Two vaccines are better than one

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Today's Agenda

End of Pandemic Is Finally in Sight

Most people don't look forward to Mondays, and 2020 has felt like a dreadful one that won't end. But the most unloved day of the week just made considerable progress in improving its brand: Two Mondays in a row now have delivered the best news since the start of the Covid-19 pandemic, renewing hope for the fearful and frustrated masses and revealing that there will, in fact, be an end to all this. Last week, it was that a vaccine developed by Pfizer Inc. and BioNTech SE prevented more than 90% of Covid-19 cases, based on preliminary results from a 44,000-person trial. To convey just how remarkable that is, the U.S. Food and Drug Administration would have settled for 50% efficacy. Then today, another drugmaker, Moderna Inc., estimated that its own vaccine has done even better: 94.5% effective. Of course, there are hurdles and notes of caution — and it's crucial that everyone continue wearing masks and social distancing as cases multiply. Still, it was a good day and investors celebrated, with the Dow Jones Industrial Average rising 1.6% and the S&P 500 index closing at a new record high. It's OK for you to take a moment to smile, too.

The two vaccines are especially fascinating because they both use novel messenger RNA technology, which is different from the more time-consuming method that's been traditionally employed. Max Nisen breaks it all down here, explaining that mRNA could allow scientists to more quickly adapt the shots if the virus mutates — and be better prepared to respond to future pandemics. Other companies are working on other types of inoculations, and getting the entire world vaccinated means rooting for all of them, Max writes. All those in favor of a motion to replace Wall Street's Merger Monday observance with Good Vaccine News Monday for the remainder of the year, say "aye."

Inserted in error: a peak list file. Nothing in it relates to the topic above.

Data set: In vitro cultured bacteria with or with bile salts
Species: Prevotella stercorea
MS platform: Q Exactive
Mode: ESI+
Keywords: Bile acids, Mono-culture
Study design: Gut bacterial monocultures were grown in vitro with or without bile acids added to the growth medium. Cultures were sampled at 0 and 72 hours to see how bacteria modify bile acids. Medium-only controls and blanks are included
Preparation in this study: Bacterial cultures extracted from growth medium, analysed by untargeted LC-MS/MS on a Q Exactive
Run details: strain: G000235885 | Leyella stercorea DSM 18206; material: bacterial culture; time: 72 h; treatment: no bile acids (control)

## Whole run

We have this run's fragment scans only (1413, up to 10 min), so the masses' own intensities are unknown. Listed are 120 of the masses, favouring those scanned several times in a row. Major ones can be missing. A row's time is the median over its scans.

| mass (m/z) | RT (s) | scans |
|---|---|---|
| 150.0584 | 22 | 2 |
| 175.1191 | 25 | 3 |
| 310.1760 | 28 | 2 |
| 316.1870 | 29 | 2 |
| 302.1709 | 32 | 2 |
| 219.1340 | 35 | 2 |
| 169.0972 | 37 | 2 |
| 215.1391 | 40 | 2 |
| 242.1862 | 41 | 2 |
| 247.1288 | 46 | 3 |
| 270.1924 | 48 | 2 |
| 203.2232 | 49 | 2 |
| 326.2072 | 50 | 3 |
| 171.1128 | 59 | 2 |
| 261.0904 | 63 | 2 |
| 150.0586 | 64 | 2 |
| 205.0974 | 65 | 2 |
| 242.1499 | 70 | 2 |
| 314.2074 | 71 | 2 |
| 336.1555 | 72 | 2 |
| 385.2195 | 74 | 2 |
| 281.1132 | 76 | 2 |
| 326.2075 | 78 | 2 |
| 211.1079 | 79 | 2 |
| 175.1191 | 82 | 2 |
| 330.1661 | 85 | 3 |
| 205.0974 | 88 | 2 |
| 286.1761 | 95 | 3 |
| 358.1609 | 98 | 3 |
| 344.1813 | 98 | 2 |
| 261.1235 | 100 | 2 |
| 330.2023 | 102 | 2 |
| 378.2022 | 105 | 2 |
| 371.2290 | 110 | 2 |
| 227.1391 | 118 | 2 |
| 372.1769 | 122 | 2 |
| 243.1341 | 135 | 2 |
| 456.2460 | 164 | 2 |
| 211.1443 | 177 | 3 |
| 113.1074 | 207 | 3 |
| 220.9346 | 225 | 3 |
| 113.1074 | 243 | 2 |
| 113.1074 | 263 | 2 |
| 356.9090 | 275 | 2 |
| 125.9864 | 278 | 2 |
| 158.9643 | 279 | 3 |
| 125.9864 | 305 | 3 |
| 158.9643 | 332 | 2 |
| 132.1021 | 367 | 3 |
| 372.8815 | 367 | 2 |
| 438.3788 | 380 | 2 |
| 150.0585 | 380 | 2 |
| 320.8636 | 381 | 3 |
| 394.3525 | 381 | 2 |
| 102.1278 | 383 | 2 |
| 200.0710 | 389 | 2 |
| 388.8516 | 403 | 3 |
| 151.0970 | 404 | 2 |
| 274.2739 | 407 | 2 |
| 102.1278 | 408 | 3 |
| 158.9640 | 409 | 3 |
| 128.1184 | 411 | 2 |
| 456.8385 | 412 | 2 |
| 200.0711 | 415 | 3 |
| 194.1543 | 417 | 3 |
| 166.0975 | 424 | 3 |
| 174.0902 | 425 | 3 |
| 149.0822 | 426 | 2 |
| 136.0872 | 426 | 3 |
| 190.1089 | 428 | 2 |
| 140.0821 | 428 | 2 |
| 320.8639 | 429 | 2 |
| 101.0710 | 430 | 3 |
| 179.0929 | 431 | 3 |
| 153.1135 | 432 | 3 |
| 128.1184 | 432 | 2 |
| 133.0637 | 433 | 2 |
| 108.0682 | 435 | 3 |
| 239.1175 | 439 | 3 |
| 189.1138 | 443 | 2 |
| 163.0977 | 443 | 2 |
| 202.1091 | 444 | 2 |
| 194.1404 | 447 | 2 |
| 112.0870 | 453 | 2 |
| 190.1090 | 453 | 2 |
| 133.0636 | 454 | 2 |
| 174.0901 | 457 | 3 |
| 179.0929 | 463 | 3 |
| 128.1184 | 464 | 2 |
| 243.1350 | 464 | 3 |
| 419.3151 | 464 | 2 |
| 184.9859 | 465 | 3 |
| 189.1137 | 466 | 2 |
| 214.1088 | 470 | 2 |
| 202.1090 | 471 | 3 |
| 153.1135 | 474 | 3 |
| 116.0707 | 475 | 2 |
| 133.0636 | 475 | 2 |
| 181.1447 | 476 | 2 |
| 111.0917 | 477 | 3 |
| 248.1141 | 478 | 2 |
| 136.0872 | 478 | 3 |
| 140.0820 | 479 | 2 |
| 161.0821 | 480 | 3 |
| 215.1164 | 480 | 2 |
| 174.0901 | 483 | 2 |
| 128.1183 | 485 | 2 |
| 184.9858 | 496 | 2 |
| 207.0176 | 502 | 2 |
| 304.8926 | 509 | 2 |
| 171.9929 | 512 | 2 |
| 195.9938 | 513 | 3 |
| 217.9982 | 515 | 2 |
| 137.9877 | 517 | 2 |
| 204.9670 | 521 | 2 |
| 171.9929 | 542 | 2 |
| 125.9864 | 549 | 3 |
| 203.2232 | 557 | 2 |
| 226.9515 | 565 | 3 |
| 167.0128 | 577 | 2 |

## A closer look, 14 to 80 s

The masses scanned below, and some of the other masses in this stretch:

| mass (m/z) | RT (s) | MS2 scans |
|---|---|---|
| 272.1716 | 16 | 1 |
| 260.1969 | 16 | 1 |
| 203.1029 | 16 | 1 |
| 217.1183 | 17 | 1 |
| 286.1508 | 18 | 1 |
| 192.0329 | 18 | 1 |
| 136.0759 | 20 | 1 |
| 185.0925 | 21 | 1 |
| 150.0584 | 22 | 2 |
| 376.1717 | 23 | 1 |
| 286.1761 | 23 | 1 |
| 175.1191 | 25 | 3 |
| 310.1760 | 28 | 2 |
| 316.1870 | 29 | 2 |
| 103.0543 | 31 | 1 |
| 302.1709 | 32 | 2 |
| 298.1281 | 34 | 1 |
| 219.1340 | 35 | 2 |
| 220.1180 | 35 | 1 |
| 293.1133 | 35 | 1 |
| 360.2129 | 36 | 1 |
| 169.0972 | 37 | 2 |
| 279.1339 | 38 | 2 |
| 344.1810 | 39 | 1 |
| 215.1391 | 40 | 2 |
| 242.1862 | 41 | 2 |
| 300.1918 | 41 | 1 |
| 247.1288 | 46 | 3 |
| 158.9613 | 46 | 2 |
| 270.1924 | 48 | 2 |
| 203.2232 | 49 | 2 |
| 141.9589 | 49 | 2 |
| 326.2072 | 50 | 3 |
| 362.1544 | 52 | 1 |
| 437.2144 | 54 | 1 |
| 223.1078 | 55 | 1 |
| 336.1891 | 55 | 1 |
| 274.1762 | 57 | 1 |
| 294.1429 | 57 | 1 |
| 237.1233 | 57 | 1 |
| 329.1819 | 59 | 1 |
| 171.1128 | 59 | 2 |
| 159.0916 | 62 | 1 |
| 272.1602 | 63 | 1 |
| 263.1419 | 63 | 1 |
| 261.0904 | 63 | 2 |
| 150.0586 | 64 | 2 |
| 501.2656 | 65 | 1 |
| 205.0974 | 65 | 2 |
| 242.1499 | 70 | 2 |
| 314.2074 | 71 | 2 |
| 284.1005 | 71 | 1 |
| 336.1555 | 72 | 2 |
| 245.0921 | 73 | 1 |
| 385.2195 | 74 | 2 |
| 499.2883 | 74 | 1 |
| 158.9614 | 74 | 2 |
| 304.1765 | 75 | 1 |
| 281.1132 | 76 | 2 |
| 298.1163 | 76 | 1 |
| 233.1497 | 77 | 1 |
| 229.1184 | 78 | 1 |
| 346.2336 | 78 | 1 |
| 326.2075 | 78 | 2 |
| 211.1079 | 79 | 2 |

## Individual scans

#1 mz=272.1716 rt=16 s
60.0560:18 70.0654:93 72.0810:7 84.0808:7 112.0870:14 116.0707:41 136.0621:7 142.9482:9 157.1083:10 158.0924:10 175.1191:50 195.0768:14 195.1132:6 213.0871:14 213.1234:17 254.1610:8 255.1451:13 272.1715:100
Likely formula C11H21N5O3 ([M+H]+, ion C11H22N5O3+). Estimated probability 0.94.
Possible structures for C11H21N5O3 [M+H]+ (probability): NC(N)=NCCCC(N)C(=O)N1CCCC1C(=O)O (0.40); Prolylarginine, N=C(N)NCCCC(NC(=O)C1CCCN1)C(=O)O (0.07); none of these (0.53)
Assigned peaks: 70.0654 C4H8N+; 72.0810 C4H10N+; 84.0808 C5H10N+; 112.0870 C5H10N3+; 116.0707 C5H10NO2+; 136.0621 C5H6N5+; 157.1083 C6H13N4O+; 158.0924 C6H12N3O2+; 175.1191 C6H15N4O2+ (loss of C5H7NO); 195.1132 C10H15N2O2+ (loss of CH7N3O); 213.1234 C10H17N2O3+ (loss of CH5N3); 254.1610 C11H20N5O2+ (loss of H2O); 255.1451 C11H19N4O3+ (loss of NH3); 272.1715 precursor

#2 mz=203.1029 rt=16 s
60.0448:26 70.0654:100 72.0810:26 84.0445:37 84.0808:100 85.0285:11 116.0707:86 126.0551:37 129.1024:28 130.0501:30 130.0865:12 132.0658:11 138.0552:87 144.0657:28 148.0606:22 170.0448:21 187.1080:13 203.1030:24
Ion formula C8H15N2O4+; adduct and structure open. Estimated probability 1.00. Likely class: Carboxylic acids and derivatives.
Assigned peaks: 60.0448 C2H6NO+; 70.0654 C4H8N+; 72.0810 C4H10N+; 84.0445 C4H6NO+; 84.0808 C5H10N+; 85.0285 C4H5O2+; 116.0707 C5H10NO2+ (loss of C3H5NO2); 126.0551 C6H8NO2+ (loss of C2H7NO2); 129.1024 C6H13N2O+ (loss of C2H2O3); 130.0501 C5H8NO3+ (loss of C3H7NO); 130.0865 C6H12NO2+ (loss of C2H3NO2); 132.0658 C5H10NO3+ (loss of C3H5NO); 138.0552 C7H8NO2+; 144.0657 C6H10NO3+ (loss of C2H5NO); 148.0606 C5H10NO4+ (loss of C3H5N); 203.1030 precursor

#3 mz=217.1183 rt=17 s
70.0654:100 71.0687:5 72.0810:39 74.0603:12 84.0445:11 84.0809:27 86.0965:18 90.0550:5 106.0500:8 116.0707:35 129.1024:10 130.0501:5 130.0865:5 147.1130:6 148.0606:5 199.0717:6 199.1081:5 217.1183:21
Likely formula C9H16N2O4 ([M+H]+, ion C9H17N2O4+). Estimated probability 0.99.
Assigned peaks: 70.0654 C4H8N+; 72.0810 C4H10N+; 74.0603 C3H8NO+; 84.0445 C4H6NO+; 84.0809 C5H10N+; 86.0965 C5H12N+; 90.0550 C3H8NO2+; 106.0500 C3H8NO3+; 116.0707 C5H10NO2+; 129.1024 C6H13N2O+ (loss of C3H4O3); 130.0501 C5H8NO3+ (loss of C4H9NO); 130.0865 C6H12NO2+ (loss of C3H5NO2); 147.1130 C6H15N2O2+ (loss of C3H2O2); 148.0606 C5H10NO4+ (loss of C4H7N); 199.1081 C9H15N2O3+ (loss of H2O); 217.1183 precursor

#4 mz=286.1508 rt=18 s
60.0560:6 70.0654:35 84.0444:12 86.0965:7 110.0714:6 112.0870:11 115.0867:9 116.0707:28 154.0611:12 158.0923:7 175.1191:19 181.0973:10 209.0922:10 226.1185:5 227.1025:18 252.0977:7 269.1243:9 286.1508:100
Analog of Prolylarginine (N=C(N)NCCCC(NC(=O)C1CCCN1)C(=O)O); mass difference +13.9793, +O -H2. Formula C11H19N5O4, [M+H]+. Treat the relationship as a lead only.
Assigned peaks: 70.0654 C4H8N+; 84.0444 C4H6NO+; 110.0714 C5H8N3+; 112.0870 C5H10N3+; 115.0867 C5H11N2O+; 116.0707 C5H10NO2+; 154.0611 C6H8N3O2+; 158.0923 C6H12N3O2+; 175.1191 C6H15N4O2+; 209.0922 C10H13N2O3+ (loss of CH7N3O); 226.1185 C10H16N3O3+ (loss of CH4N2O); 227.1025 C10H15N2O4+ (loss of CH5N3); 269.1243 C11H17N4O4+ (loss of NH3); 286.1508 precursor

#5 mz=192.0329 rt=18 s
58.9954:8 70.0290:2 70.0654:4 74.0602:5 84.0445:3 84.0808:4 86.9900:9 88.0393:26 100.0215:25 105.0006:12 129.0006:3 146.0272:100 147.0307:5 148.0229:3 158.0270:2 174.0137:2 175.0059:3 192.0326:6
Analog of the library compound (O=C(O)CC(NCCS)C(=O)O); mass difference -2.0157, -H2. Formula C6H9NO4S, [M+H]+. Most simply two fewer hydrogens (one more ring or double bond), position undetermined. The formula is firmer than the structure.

Preparing for Life After Trump

In not-so-good pandemic news, President Donald Trump's refusal to concede that he lost the election is preventing President-elect Joe Biden's team from getting the access it needs to get ready to take over virus-fighting duties. And it's unjustified. Jonathan Bernstein writes that Trump can keep on filing lawsuits challenging the results without standing in the way of a transition process that should be going on behind the scenes. It's less a coherent legal or political strategy than pure pettiness — and blocking a smooth passage during a public-health crisis will be harmful to Americans.

But there's nothing to stop Biden from thinking about taxes, and for that Natasha Sarin has an idea: Empower the Internal Revenue Service to collect the tax money that wealthy Americans are supposed to be paying. Because Congress cut the IRS's budget, it's had fewer auditors capable of scrutinizing the labyrinthine finances of the ultra-rich. As a result, they get audited less, causing the IRS to miss out on lots of much-needed revenue.